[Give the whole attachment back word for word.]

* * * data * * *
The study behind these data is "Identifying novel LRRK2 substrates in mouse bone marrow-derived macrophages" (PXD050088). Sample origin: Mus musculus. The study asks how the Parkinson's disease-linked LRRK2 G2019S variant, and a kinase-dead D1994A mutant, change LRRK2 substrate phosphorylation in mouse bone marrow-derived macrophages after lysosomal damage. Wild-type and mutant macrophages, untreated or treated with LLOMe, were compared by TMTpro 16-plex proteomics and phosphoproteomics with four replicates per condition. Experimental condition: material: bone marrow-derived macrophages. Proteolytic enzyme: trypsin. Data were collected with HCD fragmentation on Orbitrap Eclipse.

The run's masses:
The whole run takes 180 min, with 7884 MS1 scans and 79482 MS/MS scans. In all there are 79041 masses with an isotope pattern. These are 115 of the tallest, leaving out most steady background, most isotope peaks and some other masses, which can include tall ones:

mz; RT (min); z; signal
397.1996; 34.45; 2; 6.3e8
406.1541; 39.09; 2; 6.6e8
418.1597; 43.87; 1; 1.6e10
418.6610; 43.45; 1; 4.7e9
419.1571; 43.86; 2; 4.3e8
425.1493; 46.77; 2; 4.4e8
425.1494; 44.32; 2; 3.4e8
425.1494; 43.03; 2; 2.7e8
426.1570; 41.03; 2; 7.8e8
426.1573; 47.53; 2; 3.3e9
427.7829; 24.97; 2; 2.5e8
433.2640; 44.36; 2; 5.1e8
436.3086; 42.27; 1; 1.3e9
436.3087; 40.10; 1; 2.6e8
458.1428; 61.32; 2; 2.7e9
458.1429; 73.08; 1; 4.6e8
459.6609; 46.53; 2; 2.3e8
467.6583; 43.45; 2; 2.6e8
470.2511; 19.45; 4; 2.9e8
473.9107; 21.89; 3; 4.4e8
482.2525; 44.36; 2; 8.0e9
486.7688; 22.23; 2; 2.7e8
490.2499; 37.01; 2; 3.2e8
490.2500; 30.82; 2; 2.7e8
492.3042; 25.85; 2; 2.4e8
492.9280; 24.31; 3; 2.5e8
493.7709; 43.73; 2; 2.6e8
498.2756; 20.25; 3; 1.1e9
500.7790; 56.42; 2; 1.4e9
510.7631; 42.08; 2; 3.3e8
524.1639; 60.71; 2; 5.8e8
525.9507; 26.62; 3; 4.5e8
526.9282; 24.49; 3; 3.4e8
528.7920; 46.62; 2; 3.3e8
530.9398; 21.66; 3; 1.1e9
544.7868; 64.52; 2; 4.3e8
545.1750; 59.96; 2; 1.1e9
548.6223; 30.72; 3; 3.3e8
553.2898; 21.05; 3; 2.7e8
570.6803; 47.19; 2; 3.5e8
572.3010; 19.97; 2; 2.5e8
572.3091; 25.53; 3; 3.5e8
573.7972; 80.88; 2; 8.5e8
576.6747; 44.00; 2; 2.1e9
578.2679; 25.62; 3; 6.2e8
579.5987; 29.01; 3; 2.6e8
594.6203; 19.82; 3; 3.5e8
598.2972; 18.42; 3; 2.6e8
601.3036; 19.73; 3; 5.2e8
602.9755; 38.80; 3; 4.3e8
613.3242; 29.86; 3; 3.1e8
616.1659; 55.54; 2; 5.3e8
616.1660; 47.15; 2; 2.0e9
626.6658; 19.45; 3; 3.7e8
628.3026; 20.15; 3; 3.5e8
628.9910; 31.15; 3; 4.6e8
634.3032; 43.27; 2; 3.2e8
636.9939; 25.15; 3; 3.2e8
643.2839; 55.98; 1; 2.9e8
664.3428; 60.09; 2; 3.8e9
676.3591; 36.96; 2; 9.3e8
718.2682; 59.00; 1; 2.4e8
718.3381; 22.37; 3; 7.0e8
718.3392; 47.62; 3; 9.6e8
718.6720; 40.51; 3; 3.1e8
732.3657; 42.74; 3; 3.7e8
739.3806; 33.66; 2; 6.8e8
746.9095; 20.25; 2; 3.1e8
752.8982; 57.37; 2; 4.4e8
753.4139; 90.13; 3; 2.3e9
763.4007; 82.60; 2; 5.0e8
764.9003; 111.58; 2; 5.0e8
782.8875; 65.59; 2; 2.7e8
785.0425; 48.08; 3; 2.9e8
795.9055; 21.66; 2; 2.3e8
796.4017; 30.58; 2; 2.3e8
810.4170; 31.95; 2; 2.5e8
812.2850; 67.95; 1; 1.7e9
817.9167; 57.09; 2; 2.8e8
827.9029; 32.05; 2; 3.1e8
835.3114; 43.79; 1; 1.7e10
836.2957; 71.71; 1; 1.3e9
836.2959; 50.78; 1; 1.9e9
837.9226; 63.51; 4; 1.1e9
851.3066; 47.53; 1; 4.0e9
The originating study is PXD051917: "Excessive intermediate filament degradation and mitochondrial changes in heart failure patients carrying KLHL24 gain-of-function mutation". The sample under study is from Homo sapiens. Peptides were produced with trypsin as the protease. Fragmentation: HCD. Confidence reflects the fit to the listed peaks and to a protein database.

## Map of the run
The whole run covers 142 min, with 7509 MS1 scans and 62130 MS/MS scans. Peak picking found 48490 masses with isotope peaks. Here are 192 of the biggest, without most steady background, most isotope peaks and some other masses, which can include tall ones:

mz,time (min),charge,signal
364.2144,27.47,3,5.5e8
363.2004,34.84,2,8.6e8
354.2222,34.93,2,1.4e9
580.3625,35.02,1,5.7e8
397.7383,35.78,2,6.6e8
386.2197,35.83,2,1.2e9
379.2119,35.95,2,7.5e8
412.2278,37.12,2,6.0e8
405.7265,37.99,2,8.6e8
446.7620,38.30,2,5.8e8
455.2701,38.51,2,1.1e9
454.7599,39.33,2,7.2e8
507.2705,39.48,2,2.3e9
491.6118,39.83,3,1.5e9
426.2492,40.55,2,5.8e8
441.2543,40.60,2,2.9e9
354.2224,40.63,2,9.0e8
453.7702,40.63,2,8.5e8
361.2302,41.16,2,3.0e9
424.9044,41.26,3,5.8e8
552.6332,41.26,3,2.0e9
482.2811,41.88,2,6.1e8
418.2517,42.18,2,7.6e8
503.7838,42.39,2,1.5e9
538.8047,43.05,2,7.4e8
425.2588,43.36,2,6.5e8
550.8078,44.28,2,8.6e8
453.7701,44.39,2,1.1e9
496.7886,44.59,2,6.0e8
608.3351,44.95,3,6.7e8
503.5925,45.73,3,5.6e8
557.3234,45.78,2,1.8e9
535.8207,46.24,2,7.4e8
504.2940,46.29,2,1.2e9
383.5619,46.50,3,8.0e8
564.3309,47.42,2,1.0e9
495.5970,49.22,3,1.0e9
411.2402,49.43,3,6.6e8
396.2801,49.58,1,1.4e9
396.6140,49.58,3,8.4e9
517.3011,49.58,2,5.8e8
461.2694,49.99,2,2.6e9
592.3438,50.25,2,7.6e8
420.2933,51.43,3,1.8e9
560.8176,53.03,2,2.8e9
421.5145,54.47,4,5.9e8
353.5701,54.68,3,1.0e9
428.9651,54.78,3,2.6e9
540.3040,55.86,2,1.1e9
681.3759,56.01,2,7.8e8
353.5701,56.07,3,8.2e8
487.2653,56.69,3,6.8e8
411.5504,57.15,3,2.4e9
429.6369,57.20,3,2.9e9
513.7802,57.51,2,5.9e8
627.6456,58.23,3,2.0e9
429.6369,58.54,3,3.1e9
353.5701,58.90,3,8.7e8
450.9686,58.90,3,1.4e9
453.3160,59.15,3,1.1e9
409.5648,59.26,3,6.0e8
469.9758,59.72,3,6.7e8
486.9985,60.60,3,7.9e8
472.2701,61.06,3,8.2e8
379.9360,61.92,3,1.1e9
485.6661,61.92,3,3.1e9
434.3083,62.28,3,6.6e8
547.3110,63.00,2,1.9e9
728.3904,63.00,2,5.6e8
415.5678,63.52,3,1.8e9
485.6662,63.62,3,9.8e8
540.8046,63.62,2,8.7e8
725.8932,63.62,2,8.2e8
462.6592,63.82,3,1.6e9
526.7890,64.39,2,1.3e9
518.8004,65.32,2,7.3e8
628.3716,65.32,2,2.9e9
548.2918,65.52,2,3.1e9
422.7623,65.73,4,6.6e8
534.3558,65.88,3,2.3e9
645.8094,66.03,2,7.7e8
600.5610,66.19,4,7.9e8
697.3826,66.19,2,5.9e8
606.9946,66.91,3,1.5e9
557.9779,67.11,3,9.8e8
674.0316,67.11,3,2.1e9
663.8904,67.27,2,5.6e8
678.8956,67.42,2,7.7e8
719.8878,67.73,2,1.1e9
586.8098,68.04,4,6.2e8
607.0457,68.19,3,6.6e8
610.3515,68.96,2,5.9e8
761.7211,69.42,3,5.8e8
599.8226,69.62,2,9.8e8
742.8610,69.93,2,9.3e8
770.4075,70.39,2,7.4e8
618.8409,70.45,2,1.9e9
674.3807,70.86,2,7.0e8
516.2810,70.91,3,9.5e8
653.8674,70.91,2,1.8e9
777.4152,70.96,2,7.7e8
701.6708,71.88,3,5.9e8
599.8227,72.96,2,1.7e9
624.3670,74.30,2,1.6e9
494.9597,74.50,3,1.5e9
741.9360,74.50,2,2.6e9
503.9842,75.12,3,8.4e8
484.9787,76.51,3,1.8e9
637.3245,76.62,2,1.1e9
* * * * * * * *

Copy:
The study behind these data is "Identifying novel LRRK2 substrates in mouse bone marrow-derived macrophages" (PXD050088). Sample origin: Mus musculus. The study asks how the Parkinson's disease-linked LRRK2 G2019S variant, and a kinase-dead D1994A mutant, change LRRK2 substrate phosphorylation in mouse bone marrow-derived macrophages after lysosomal damage. Wild-type and mutant macrophages, untreated or treated with LLOMe, were compared by TMTpro 16-plex proteomics and phosphoproteomics with four replicates per condition. Experimental condition: material: bone marrow-derived macrophages. Proteolytic enzyme: trypsin. Data were collected with HCD fragmentation on Orbitrap Eclipse.

The run's masses:
The whole run takes 180 min, with 7884 MS1 scans and 79482 MS/MS scans. In all there are 79041 masses with an isotope pattern. These are 115 of the tallest, leaving out most steady background, most isotope peaks and some other masses, which can include tall ones:

mz; RT (min); z; signal
397.1996; 34.45; 2; 6.3e8
406.1541; 39.09; 2; 6.6e8
418.1597; 43.87; 1; 1.6e10
418.6610; 43.45; 1; 4.7e9
419.1571; 43.86; 2; 4.3e8
425.1493; 46.77; 2; 4.4e8
425.1494; 44.32; 2; 3.4e8
425.1494; 43.03; 2; 2.7e8
426.1570; 41.03; 2; 7.8e8
426.1573; 47.53; 2; 3.3e9
427.7829; 24.97; 2; 2.5e8
433.2640; 44.36; 2; 5.1e8
436.3086; 42.27; 1; 1.3e9
436.3087; 40.10; 1; 2.6e8
458.1428; 61.32; 2; 2.7e9
458.1429; 73.08; 1; 4.6e8
459.6609; 46.53; 2; 2.3e8
467.6583; 43.45; 2; 2.6e8
470.2511; 19.45; 4; 2.9e8
473.9107; 21.89; 3; 4.4e8
482.2525; 44.36; 2; 8.0e9
486.7688; 22.23; 2; 2.7e8
490.2499; 37.01; 2; 3.2e8
490.2500; 30.82; 2; 2.7e8
492.3042; 25.85; 2; 2.4e8
492.9280; 24.31; 3; 2.5e8
493.7709; 43.73; 2; 2.6e8
498.2756; 20.25; 3; 1.1e9
500.7790; 56.42; 2; 1.4e9
510.7631; 42.08; 2; 3.3e8
524.1639; 60.71; 2; 5.8e8
525.9507; 26.62; 3; 4.5e8
526.9282; 24.49; 3; 3.4e8
528.7920; 46.62; 2; 3.3e8
530.9398; 21.66; 3; 1.1e9
544.7868; 64.52; 2; 4.3e8
545.1750; 59.96; 2; 1.1e9
548.6223; 30.72; 3; 3.3e8
553.2898; 21.05; 3; 2.7e8
570.6803; 47.19; 2; 3.5e8
572.3010; 19.97; 2; 2.5e8
572.3091; 25.53; 3; 3.5e8
573.7972; 80.88; 2; 8.5e8
576.6747; 44.00; 2; 2.1e9
578.2679; 25.62; 3; 6.2e8
579.5987; 29.01; 3; 2.6e8
594.6203; 19.82; 3; 3.5e8
598.2972; 18.42; 3; 2.6e8
601.3036; 19.73; 3; 5.2e8
602.9755; 38.80; 3; 4.3e8
613.3242; 29.86; 3; 3.1e8
616.1659; 55.54; 2; 5.3e8
616.1660; 47.15; 2; 2.0e9
626.6658; 19.45; 3; 3.7e8
628.3026; 20.15; 3; 3.5e8
628.9910; 31.15; 3; 4.6e8
634.3032; 43.27; 2; 3.2e8
636.9939; 25.15; 3; 3.2e8
643.2839; 55.98; 1; 2.9e8
664.3428; 60.09; 2; 3.8e9
676.3591; 36.96; 2; 9.3e8
718.2682; 59.00; 1; 2.4e8
718.3381; 22.37; 3; 7.0e8
718.3392; 47.62; 3; 9.6e8
718.6720; 40.51; 3; 3.1e8
732.3657; 42.74; 3; 3.7e8
739.3806; 33.66; 2; 6.8e8
746.9095; 20.25; 2; 3.1e8
752.8982; 57.37; 2; 4.4e8
753.4139; 90.13; 3; 2.3e9
763.4007; 82.60; 2; 5.0e8
764.9003; 111.58; 2; 5.0e8
782.8875; 65.59; 2; 2.7e8
785.0425; 48.08; 3; 2.9e8
795.9055; 21.66; 2; 2.3e8
796.4017; 30.58; 2; 2.3e8
810.4170; 31.95; 2; 2.5e8
812.2850; 67.95; 1; 1.7e9
817.9167; 57.09; 2; 2.8e8
827.9029; 32.05; 2; 3.1e8
835.3114; 43.79; 1; 1.7e10
836.2957; 71.71; 1; 1.3e9
836.2959; 50.78; 1; 1.9e9
837.9226; 63.51; 4; 1.1e9
851.3066; 47.53; 1; 4.0e9
The originating study is PXD051917: "Excessive intermediate filament degradation and mitochondrial changes in heart failure patients carrying KLHL24 gain-of-function mutation". The sample under study is from Homo sapiens. Peptides were produced with trypsin as the protease. Fragmentation: HCD. Confidence reflects the fit to the listed peaks and to a protein database.

## Map of the run
The whole run covers 142 min, with 7509 MS1 scans and 62130 MS/MS scans. Peak picking found 48490 masses with isotope peaks. Here are 192 of the biggest, without most steady background, most isotope peaks and some other masses, which can include tall ones:

mz,time (min),charge,signal
364.2144,27.47,3,5.5e8
363.2004,34.84,2,8.6e8
354.2222,34.93,2,1.4e9
580.3625,35.02,1,5.7e8
397.7383,35.78,2,6.6e8
386.2197,35.83,2,1.2e9
379.2119,35.95,2,7.5e8
412.2278,37.12,2,6.0e8
405.7265,37.99,2,8.6e8
446.7620,38.30,2,5.8e8
455.2701,38.51,2,1.1e9
454.7599,39.33,2,7.2e8
507.2705,39.48,2,2.3e9
491.6118,39.83,3,1.5e9
426.2492,40.55,2,5.8e8
441.2543,40.60,2,2.9e9
354.2224,40.63,2,9.0e8
453.7702,40.63,2,8.5e8
361.2302,41.16,2,3.0e9
424.9044,41.26,3,5.8e8
552.6332,41.26,3,2.0e9
482.2811,41.88,2,6.1e8
418.2517,42.18,2,7.6e8
503.7838,42.39,2,1.5e9
538.8047,43.05,2,7.4e8
425.2588,43.36,2,6.5e8
550.8078,44.28,2,8.6e8
453.7701,44.39,2,1.1e9
496.7886,44.59,2,6.0e8
608.3351,44.95,3,6.7e8
503.5925,45.73,3,5.6e8
557.3234,45.78,2,1.8e9
535.8207,46.24,2,7.4e8
504.2940,46.29,2,1.2e9
383.5619,46.50,3,8.0e8
564.3309,47.42,2,1.0e9
495.5970,49.22,3,1.0e9
411.2402,49.43,3,6.6e8
396.2801,49.58,1,1.4e9
396.6140,49.58,3,8.4e9
517.3011,49.58,2,5.8e8
461.2694,49.99,2,2.6e9
592.3438,50.25,2,7.6e8
420.2933,51.43,3,1.8e9
560.8176,53.03,2,2.8e9
421.5145,54.47,4,5.9e8
353.5701,54.68,3,1.0e9
428.9651,54.78,3,2.6e9
540.3040,55.86,2,1.1e9
681.3759,56.01,2,7.8e8
353.5701,56.07,3,8.2e8
487.2653,56.69,3,6.8e8
411.5504,57.15,3,2.4e9
429.6369,57.20,3,2.9e9
513.7802,57.51,2,5.9e8
627.6456,58.23,3,2.0e9
429.6369,58.54,3,3.1e9
353.5701,58.90,3,8.7e8
450.9686,58.90,3,1.4e9
453.3160,59.15,3,1.1e9
409.5648,59.26,3,6.0e8
469.9758,59.72,3,6.7e8
486.9985,60.60,3,7.9e8
472.2701,61.06,3,8.2e8
379.9360,61.92,3,1.1e9
485.6661,61.92,3,3.1e9
434.3083,62.28,3,6.6e8
547.3110,63.00,2,1.9e9
728.3904,63.00,2,5.6e8
415.5678,63.52,3,1.8e9
485.6662,63.62,3,9.8e8
540.8046,63.62,2,8.7e8
725.8932,63.62,2,8.2e8
462.6592,63.82,3,1.6e9
526.7890,64.39,2,1.3e9
518.8004,65.32,2,7.3e8
628.3716,65.32,2,2.9e9
548.2918,65.52,2,3.1e9
422.7623,65.73,4,6.6e8
534.3558,65.88,3,2.3e9
645.8094,66.03,2,7.7e8
600.5610,66.19,4,7.9e8
697.3826,66.19,2,5.9e8
606.9946,66.91,3,1.5e9
557.9779,67.11,3,9.8e8
674.0316,67.11,3,2.1e9
663.8904,67.27,2,5.6e8
678.8956,67.42,2,7.7e8
719.8878,67.73,2,1.1e9
586.8098,68.04,4,6.2e8
607.0457,68.19,3,6.6e8
610.3515,68.96,2,5.9e8
761.7211,69.42,3,5.8e8
599.8226,69.62,2,9.8e8
742.8610,69.93,2,9.3e8
770.4075,70.39,2,7.4e8
618.8409,70.45,2,1.9e9
674.3807,70.86,2,7.0e8
516.2810,70.91,3,9.5e8
653.8674,70.91,2,1.8e9
777.4152,70.96,2,7.7e8
701.6708,71.88,3,5.9e8
599.8227,72.96,2,1.7e9
624.3670,74.30,2,1.6e9
494.9597,74.50,3,1.5e9
741.9360,74.50,2,2.6e9
503.9842,75.12,3,8.4e8
484.9787,76.51,3,1.8e9
637.3245,76.62,2,1.1e9